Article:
It used to be easy to review trucks.
They were the most basic vehicles on the road, built to work and not to be comfortable. There was a body on a frame with a bed in the back and you picked the length and the number of doors — and that about covered it.
Now, selecting those things is just getting started.
How about an onboard generator that can power a 30-amp welder? A gear shifter that reclines — so as to make the center console a worktable? Seats that turn into beds? Your pick of 11 different grills? How about 700 miles on a tank of gas — and the ability to burn no gas at all for several of those miles?
That’s just the CliffsNotes version.
What It Is
The F-150 is Ford’s half-ton pickup.
Prices start at $28,940 for a base XL trim with rear-wheel drive, a 6.5-foot bed, a two-door regular cab and a 3.3-liter V-6 engine. An 8-foot bed and all-wheel drive are available with this trim.
SuperCabs start at $33,025 for the XL with rear-wheel drive and the 3.3-liter V-6, which can be swapped out in XLT and Lariat trims for either a twin-turbo 2.7-liter V-6 or a 5.0-liter V-8 and with your pick of 5.5-, 6.5- or 8-foot bed lengths.
SuperCrews have four full-size doors and are available in XL, XLT, Lariat, King Ranch, Platinum and range-topping Limited ($70,825) trims. Depending on the trim, you’ll find or can order engines ranging from the 3.3-liter V-6 to the 2.7-liter twin turbo V-6 to the 5.0-liter V-8 to a twin turbo 3.5-liter V-6 to a 3.0-liter Power Stroke diesel V-6.
There is also a new-for-2021 Power Boost hybrid-drive option — which can be selected with the 3.5-liter V-6 — and the also-new Pro Power generator option, which summons as much as 240 volts and 7,200 watts — enough to power a house, almost.
The ’21 F-150 gets a new interior, features and styling tweaks.
You can order your truck almost any way you like.
You can plug your RV into this truck.
It sleeps better than some hotels.
What’s Not So Good
You have to buy the more expensive trims before you can buy some of the available engines.
SuperCrews aren’t available with an 8-foot bed.
The aluminum body shaves weight but increases repair costs if damaged.
Under the Hood
The F-150 is unique in offering you a choice of five engines. Six, technically — since one of the five can be paired with a hybrid-electric system, if you like.
The standard engine in the XL and XLT trims is a 3.3-liter V-6 without a turbo but with an almost-diesel 12:1 compression ratio. It produces 290 horsepower and 290 foot-pounds of torque. It can be paired with rear-wheel drive or all-wheel drive and comes standard with a 10-speed automatic transmission. It can also be ordered with what Ford calls the Pro Power system, which uses the engine to generate electrical power — as much as 2 kilowatts with this engine — that can be used to run tools and such from a variety of plugs mounted inside the truck and on the driver’s side of the truck’s bed wall.
A 2.7-liter V-6 with two turbos is optional. This one produces 325 horsepower and a very stout 400 foot-pounds of torque. This engine is also available with the Pro Power system.
For those who like traditional power, the next-available engine is a 5.0-liter V-8 that makes 400 horsepower and 410 foot-pounds of torque. It can also power your tools if ordered with the Pro Power system.
But if you want to power your RV — no kidding — buy the 3.5-liter twin turbo V-6 hybrid with the Pro Power system. It generates 7.2 kilowatts of power, enough to power a 240-volt/30-amp accessory such as a welder — or even run most of your house in the event of a blackout.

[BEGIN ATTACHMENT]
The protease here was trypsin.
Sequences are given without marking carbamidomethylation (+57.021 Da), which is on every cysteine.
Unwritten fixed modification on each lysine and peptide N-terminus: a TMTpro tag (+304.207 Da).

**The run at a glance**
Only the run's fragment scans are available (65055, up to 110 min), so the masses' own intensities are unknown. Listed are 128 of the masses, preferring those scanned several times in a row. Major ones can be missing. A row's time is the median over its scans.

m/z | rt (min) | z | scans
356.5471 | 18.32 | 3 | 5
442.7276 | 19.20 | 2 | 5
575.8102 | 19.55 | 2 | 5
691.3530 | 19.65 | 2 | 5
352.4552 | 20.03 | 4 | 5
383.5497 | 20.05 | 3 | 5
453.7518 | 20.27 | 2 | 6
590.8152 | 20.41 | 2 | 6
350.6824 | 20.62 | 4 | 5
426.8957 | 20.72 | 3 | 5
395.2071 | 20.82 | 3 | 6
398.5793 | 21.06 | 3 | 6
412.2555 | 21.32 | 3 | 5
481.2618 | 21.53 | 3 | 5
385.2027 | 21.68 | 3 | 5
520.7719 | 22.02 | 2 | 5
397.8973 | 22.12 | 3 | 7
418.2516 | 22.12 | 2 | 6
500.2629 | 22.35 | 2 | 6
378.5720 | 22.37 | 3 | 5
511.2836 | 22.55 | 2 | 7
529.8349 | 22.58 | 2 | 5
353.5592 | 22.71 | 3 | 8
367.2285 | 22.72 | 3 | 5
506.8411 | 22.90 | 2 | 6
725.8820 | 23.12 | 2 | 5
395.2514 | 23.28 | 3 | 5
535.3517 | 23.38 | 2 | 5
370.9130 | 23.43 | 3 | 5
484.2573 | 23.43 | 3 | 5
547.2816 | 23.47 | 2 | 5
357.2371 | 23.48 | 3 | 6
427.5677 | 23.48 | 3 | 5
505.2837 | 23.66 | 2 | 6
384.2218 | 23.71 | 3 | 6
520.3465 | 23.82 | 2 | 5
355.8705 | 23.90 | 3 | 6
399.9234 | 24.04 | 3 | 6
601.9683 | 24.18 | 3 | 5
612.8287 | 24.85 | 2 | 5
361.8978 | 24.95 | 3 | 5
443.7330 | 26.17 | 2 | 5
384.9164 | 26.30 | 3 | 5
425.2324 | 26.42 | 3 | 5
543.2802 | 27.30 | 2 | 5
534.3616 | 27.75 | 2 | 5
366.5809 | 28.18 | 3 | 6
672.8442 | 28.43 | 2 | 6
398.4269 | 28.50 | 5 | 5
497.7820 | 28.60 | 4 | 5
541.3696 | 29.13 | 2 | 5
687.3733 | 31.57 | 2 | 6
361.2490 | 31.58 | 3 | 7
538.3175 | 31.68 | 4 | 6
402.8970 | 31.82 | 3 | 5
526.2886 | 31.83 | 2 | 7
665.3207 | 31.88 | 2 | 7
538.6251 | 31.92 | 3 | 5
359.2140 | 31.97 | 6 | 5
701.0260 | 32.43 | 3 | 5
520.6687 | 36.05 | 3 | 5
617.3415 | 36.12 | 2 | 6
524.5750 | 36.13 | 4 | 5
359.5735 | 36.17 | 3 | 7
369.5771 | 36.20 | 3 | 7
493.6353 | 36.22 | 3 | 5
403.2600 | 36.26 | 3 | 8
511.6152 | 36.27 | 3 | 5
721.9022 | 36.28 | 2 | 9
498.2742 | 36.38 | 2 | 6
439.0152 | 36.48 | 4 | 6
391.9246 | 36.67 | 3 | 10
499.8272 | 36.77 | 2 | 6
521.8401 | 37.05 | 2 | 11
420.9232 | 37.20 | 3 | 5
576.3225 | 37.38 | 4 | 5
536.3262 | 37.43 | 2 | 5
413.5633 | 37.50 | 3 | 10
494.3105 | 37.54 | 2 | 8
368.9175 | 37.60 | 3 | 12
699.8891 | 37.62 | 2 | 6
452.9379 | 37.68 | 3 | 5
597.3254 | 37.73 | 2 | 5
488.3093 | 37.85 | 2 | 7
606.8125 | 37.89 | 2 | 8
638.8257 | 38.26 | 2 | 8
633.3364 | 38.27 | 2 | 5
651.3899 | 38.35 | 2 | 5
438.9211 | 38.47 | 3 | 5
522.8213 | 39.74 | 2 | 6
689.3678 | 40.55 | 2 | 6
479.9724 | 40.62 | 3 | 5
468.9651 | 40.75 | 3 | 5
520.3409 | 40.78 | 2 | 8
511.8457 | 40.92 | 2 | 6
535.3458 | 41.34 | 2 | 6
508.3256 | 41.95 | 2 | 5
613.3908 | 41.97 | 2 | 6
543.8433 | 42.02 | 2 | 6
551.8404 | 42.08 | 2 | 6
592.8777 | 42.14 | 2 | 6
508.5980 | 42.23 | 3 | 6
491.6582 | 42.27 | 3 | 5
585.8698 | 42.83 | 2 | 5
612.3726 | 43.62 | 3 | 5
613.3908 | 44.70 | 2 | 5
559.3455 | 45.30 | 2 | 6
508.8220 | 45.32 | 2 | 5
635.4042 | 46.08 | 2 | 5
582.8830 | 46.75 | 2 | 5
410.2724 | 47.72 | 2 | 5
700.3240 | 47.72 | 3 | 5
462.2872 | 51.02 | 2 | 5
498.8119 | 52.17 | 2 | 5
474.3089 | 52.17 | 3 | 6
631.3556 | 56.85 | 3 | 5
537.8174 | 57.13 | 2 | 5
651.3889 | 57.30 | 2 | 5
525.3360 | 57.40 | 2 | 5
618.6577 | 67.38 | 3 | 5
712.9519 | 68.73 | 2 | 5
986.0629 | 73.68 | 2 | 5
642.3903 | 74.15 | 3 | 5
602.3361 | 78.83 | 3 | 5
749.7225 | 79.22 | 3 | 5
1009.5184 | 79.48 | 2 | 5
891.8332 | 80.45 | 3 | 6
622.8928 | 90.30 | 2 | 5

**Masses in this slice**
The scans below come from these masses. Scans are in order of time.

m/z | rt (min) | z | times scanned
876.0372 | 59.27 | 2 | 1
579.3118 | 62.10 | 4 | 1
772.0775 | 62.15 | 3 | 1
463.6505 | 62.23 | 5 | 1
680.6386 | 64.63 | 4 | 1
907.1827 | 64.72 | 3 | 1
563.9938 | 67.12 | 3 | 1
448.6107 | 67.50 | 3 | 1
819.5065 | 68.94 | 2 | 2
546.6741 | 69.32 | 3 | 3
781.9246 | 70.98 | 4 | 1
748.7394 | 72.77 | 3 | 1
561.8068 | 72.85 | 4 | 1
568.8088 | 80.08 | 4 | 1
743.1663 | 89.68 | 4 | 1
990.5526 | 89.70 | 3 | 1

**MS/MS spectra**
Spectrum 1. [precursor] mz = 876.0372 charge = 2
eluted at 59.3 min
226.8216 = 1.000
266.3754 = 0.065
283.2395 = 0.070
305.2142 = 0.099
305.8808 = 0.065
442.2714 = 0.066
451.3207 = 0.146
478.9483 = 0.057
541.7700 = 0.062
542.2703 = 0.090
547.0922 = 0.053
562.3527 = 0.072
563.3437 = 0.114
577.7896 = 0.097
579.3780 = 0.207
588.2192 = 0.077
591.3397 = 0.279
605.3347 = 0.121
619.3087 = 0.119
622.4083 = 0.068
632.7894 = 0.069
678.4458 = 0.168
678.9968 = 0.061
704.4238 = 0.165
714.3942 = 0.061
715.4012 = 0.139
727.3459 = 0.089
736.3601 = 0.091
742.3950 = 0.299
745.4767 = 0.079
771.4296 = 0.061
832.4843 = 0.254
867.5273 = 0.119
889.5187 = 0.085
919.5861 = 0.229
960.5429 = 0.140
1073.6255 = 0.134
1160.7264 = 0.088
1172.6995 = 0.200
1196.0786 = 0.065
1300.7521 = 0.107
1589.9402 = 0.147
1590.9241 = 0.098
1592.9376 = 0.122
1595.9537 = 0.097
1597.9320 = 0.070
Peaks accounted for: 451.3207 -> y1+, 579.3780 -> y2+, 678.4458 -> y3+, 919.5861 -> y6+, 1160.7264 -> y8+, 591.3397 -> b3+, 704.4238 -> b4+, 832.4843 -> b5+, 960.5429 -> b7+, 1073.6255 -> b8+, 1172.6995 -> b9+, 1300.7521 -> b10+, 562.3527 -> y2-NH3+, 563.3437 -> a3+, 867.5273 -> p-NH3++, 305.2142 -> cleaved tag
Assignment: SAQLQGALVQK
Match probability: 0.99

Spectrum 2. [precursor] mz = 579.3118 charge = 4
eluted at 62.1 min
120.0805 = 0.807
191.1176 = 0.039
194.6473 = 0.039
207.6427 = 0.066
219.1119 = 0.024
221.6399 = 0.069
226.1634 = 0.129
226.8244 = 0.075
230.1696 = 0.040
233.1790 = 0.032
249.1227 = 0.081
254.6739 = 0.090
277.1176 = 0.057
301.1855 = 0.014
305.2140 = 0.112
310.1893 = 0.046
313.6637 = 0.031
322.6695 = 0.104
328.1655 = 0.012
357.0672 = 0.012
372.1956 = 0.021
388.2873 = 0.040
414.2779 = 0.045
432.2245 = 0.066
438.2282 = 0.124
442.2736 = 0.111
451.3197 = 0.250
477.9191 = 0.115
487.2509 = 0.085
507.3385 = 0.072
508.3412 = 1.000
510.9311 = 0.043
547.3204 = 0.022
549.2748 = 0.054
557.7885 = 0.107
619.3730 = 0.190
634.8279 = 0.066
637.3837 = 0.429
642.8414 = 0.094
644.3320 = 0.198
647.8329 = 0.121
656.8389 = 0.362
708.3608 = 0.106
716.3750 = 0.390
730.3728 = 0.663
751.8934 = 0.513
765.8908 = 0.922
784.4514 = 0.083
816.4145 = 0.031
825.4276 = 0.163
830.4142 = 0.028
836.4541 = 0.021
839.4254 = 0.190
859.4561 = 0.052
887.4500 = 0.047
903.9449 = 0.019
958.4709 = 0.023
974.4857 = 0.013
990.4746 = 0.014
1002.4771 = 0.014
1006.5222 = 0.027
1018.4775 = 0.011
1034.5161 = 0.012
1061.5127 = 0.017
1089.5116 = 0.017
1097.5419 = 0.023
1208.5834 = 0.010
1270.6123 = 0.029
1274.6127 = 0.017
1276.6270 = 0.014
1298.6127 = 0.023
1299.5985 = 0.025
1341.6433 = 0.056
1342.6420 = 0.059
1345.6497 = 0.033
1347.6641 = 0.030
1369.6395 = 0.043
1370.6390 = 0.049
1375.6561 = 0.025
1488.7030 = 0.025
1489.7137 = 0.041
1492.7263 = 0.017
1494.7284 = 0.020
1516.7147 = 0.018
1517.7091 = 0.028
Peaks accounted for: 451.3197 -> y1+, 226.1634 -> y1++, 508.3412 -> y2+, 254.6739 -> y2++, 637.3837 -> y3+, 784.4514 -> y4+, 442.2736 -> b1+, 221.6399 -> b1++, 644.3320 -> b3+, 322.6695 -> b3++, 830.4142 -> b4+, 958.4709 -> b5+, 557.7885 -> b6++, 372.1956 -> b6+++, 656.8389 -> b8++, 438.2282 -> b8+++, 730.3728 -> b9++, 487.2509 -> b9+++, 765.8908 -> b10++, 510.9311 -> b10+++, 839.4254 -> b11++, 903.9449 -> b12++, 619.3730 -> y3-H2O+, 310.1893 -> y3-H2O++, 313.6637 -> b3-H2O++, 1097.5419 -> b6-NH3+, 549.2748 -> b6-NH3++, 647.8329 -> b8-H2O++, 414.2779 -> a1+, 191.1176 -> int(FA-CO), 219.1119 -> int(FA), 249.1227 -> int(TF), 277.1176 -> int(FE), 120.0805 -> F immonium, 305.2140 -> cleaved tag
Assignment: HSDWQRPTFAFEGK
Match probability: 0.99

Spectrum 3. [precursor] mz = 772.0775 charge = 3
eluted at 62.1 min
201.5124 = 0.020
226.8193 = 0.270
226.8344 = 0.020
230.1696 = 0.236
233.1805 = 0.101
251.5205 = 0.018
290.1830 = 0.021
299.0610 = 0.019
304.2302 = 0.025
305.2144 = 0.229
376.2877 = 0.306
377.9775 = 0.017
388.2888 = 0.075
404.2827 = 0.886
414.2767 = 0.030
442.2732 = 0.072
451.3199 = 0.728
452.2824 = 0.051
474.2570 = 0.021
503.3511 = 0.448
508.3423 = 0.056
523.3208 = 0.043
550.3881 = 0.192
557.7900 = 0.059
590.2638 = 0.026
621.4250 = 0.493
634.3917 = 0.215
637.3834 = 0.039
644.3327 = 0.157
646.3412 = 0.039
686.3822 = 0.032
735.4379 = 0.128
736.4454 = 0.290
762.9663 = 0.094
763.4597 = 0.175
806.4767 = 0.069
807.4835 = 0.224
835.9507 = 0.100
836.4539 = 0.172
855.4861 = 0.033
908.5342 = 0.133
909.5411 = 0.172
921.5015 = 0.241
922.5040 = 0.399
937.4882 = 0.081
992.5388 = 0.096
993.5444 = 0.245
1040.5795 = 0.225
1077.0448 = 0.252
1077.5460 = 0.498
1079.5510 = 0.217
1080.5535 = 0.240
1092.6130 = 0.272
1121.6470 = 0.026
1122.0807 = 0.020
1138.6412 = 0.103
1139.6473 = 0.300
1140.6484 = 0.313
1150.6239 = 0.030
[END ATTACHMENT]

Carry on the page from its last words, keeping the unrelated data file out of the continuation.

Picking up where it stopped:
On the Road
This truck is also a high-performance sports car. Equipped with the 3.5-liter turbo or the 5.0-liter V-8, it is quicker than most of them.
You can also configure this truck’s personality to suit.
The GT’s 5.0-liter V-8 makes the right sounds — if you like the sound of a classic muscle truck. The diesel makes the right truck sounds.
And the 3.5-liter V-6 makes almost no sound at all, which is weird at first since this is a truck. Flooring it is an almost spiritual experience in that you feel an ethereal surge of unstoppable force propelling you toward the light, with almost no audible indication of mechanical propulsion.
It just goes.
At the Curb
Inside the new F-150, you’ll find thoughtful features such as seats that fold practically flat, creating an almost-bed, as well as a gear selector that folds down, creating a completely flat workspace — or dining table — on the center console.
It’s amazing no one thought of these features before.
You can also still get a pretty basic work truck. The XL trim comes standard with manual roll-up windows and rubber (not carpet) on the floorboards. And you can get it with a regular cab and an 8-foot bed.
Uniquely, the Ford’s skin is made of aluminum. This has the pro of shedding about 400 pounds from the curb weight compared to steel, and the con of being more easily damaged and more expensive to fix if it is damaged, because aluminum is more challenging to weld.
Watch out for those deer!
The Bottom Line
This truck does so much it almost overwhelms you — whether you’re writing about it or trying to figure out which of the many configuration options to buy.
But there’s no question that it does more than any other half-ton on the market right now, including things none of the others can do at all.
(SET IMAGE) epe030921adAP.jpg (END IMAGE) (SET CAPTION) View the Ford F150 this week. (END CAPTION)
Eric’s latest book, “Don’t Get Taken for a Ride!” is available now. To find out more about Eric and read his past columns, please visit the Creators Syndicate webpage at www.creators.com.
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Last Updated: Monday, Mar 08, 2021 16:31:47 -0800